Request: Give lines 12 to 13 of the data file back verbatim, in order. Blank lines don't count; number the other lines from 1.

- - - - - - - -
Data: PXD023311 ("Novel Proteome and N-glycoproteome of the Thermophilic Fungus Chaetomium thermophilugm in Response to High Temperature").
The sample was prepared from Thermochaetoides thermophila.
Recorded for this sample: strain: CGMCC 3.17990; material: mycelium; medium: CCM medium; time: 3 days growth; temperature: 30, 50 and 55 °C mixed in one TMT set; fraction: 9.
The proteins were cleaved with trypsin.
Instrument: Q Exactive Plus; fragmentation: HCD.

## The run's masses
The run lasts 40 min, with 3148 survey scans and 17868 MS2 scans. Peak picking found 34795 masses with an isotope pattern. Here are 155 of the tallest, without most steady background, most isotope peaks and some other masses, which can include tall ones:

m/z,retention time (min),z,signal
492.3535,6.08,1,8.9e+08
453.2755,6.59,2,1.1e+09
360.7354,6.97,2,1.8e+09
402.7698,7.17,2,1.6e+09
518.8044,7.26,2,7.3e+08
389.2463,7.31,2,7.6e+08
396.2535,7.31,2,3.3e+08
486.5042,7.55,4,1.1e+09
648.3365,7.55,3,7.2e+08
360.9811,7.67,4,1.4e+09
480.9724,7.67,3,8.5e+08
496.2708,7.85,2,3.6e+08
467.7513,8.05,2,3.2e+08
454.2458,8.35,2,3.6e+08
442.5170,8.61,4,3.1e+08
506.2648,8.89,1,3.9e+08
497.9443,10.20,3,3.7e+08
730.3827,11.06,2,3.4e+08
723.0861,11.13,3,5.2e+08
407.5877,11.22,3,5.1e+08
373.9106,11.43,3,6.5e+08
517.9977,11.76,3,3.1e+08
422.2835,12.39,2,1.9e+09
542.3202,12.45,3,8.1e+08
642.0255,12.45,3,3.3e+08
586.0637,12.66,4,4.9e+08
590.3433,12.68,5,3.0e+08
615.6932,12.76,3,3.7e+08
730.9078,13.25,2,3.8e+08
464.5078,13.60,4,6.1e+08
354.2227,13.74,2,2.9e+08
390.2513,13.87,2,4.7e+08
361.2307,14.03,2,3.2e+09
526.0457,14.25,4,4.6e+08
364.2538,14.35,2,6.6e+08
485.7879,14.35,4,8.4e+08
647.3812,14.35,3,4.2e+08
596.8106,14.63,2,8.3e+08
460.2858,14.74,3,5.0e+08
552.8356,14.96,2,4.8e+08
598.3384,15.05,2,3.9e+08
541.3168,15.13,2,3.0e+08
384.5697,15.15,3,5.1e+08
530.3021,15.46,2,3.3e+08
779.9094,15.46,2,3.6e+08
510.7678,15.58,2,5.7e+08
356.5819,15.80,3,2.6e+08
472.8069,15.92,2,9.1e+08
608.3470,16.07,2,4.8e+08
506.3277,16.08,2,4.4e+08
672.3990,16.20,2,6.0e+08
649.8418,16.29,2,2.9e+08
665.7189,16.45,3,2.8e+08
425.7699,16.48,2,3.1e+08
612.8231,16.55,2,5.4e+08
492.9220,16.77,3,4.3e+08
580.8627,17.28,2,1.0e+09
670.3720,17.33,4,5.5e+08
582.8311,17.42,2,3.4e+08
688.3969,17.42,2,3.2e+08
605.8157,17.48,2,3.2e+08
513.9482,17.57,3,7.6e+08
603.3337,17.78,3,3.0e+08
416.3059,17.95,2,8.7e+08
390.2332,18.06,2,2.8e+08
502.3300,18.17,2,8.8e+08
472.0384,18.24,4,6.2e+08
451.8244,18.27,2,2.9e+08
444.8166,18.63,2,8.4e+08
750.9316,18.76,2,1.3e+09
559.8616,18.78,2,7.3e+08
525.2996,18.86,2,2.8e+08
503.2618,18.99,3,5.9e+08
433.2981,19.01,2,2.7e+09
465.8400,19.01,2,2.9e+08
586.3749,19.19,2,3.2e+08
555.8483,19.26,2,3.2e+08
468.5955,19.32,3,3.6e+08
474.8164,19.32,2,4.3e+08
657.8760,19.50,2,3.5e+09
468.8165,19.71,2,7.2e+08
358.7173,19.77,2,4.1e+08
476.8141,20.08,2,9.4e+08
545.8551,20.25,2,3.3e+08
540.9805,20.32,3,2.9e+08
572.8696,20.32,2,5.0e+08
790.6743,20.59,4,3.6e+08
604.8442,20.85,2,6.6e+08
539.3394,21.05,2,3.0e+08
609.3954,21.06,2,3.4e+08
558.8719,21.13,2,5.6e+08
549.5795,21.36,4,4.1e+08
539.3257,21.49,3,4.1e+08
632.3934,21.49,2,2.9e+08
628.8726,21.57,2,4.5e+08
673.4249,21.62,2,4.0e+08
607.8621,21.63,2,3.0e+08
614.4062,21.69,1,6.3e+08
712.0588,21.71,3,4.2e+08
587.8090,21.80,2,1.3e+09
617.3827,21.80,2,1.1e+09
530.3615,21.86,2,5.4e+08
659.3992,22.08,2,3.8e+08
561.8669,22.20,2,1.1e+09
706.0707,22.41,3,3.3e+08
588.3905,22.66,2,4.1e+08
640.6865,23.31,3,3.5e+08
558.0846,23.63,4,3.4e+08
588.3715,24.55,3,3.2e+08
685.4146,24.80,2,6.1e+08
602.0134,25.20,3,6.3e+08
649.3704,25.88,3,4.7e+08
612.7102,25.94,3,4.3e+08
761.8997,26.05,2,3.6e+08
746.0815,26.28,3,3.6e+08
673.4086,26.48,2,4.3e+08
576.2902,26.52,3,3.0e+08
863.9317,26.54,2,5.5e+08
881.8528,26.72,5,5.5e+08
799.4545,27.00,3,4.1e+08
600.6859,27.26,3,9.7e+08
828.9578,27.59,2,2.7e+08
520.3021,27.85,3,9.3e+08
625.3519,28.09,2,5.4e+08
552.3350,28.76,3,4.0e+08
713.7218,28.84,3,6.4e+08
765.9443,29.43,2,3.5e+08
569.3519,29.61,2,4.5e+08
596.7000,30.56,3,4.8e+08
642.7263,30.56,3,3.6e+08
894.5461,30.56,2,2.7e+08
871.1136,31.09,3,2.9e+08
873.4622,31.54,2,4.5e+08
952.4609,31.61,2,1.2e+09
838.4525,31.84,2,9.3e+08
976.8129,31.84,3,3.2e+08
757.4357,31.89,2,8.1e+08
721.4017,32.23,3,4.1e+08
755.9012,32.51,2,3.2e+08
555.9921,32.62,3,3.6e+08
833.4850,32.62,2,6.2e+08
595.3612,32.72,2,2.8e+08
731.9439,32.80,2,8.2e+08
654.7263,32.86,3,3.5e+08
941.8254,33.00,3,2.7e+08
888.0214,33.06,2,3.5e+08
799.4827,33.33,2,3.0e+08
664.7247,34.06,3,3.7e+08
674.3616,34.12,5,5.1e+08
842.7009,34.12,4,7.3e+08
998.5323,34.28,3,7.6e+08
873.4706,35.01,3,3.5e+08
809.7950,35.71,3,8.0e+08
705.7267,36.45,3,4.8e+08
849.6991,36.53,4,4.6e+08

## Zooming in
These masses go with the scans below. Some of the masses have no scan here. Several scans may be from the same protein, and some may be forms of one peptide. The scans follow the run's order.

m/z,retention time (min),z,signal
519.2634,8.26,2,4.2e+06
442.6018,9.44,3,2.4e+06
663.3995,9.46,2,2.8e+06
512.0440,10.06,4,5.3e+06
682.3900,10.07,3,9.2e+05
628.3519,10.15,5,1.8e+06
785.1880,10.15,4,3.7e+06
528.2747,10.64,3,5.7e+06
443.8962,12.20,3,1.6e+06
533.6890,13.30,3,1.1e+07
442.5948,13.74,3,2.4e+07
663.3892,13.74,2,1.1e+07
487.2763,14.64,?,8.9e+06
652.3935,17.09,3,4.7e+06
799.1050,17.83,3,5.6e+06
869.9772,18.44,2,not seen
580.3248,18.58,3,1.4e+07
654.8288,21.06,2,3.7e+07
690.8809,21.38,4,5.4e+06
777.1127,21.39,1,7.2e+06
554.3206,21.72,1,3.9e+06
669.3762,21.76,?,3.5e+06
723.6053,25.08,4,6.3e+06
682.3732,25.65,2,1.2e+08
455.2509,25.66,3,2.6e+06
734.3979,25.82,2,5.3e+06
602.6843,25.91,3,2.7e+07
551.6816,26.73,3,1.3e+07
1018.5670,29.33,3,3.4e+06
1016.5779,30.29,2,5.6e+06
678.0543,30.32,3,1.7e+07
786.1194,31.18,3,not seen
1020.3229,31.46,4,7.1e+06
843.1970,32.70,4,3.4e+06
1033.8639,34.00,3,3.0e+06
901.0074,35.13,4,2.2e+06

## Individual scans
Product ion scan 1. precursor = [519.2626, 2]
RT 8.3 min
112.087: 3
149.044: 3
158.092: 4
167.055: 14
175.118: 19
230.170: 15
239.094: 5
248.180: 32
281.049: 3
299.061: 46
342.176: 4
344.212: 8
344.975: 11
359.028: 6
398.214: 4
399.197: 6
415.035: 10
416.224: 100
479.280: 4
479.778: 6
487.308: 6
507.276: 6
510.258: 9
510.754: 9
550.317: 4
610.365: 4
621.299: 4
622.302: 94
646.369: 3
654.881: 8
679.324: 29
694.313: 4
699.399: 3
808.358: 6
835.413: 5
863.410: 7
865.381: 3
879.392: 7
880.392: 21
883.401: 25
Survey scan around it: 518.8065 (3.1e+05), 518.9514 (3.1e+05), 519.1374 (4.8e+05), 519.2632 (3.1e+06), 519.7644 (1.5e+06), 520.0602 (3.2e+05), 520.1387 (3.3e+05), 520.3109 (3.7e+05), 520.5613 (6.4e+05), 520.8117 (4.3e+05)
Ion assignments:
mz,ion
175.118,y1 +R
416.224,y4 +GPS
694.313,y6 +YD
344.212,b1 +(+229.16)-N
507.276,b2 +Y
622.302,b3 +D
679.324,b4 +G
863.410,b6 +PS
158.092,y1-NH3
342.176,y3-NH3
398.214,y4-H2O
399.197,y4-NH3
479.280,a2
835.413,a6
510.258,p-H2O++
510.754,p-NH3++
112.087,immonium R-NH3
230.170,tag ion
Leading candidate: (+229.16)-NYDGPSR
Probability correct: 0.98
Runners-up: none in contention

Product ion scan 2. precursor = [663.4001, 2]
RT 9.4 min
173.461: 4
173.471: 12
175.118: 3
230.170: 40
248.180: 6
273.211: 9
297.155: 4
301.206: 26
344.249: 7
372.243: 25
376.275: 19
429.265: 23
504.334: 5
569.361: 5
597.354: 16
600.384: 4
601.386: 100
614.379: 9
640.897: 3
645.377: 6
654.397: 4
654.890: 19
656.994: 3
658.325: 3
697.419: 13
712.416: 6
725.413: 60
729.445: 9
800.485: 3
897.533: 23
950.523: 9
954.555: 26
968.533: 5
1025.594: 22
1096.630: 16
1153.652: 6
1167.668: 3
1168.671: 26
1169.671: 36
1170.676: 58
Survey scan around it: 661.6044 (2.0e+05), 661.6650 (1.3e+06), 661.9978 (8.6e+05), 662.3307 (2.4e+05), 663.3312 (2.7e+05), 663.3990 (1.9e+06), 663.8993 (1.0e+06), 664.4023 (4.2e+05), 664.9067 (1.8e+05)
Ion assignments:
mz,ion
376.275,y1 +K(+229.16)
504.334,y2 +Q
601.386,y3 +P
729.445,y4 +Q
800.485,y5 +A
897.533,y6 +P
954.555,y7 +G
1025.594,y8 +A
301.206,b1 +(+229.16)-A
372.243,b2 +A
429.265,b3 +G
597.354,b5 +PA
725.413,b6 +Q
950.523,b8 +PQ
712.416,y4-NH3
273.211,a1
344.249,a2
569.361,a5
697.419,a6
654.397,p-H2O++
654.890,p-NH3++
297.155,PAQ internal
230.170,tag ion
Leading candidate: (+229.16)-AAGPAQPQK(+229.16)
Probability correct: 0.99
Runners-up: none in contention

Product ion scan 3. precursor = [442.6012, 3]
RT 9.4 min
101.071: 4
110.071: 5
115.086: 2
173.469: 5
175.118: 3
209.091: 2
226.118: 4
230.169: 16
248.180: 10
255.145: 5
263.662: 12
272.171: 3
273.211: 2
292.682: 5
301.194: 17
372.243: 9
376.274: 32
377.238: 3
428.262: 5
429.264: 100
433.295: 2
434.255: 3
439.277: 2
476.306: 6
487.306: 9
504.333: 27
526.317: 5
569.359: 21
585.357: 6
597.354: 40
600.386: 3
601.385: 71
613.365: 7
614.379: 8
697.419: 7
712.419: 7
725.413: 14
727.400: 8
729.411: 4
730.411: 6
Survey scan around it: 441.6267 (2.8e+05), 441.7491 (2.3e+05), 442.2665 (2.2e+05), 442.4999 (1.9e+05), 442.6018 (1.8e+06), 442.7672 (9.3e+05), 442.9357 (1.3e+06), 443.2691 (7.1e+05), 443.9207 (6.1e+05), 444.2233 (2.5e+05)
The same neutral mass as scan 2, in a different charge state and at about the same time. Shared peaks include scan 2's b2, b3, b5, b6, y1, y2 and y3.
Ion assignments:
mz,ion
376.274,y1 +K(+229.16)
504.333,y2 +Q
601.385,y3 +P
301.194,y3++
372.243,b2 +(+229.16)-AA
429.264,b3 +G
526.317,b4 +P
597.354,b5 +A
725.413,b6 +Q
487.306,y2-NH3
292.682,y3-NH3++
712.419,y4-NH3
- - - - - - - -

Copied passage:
402.7698,7.17,2,1.6e+09
518.8044,7.26,2,7.3e+08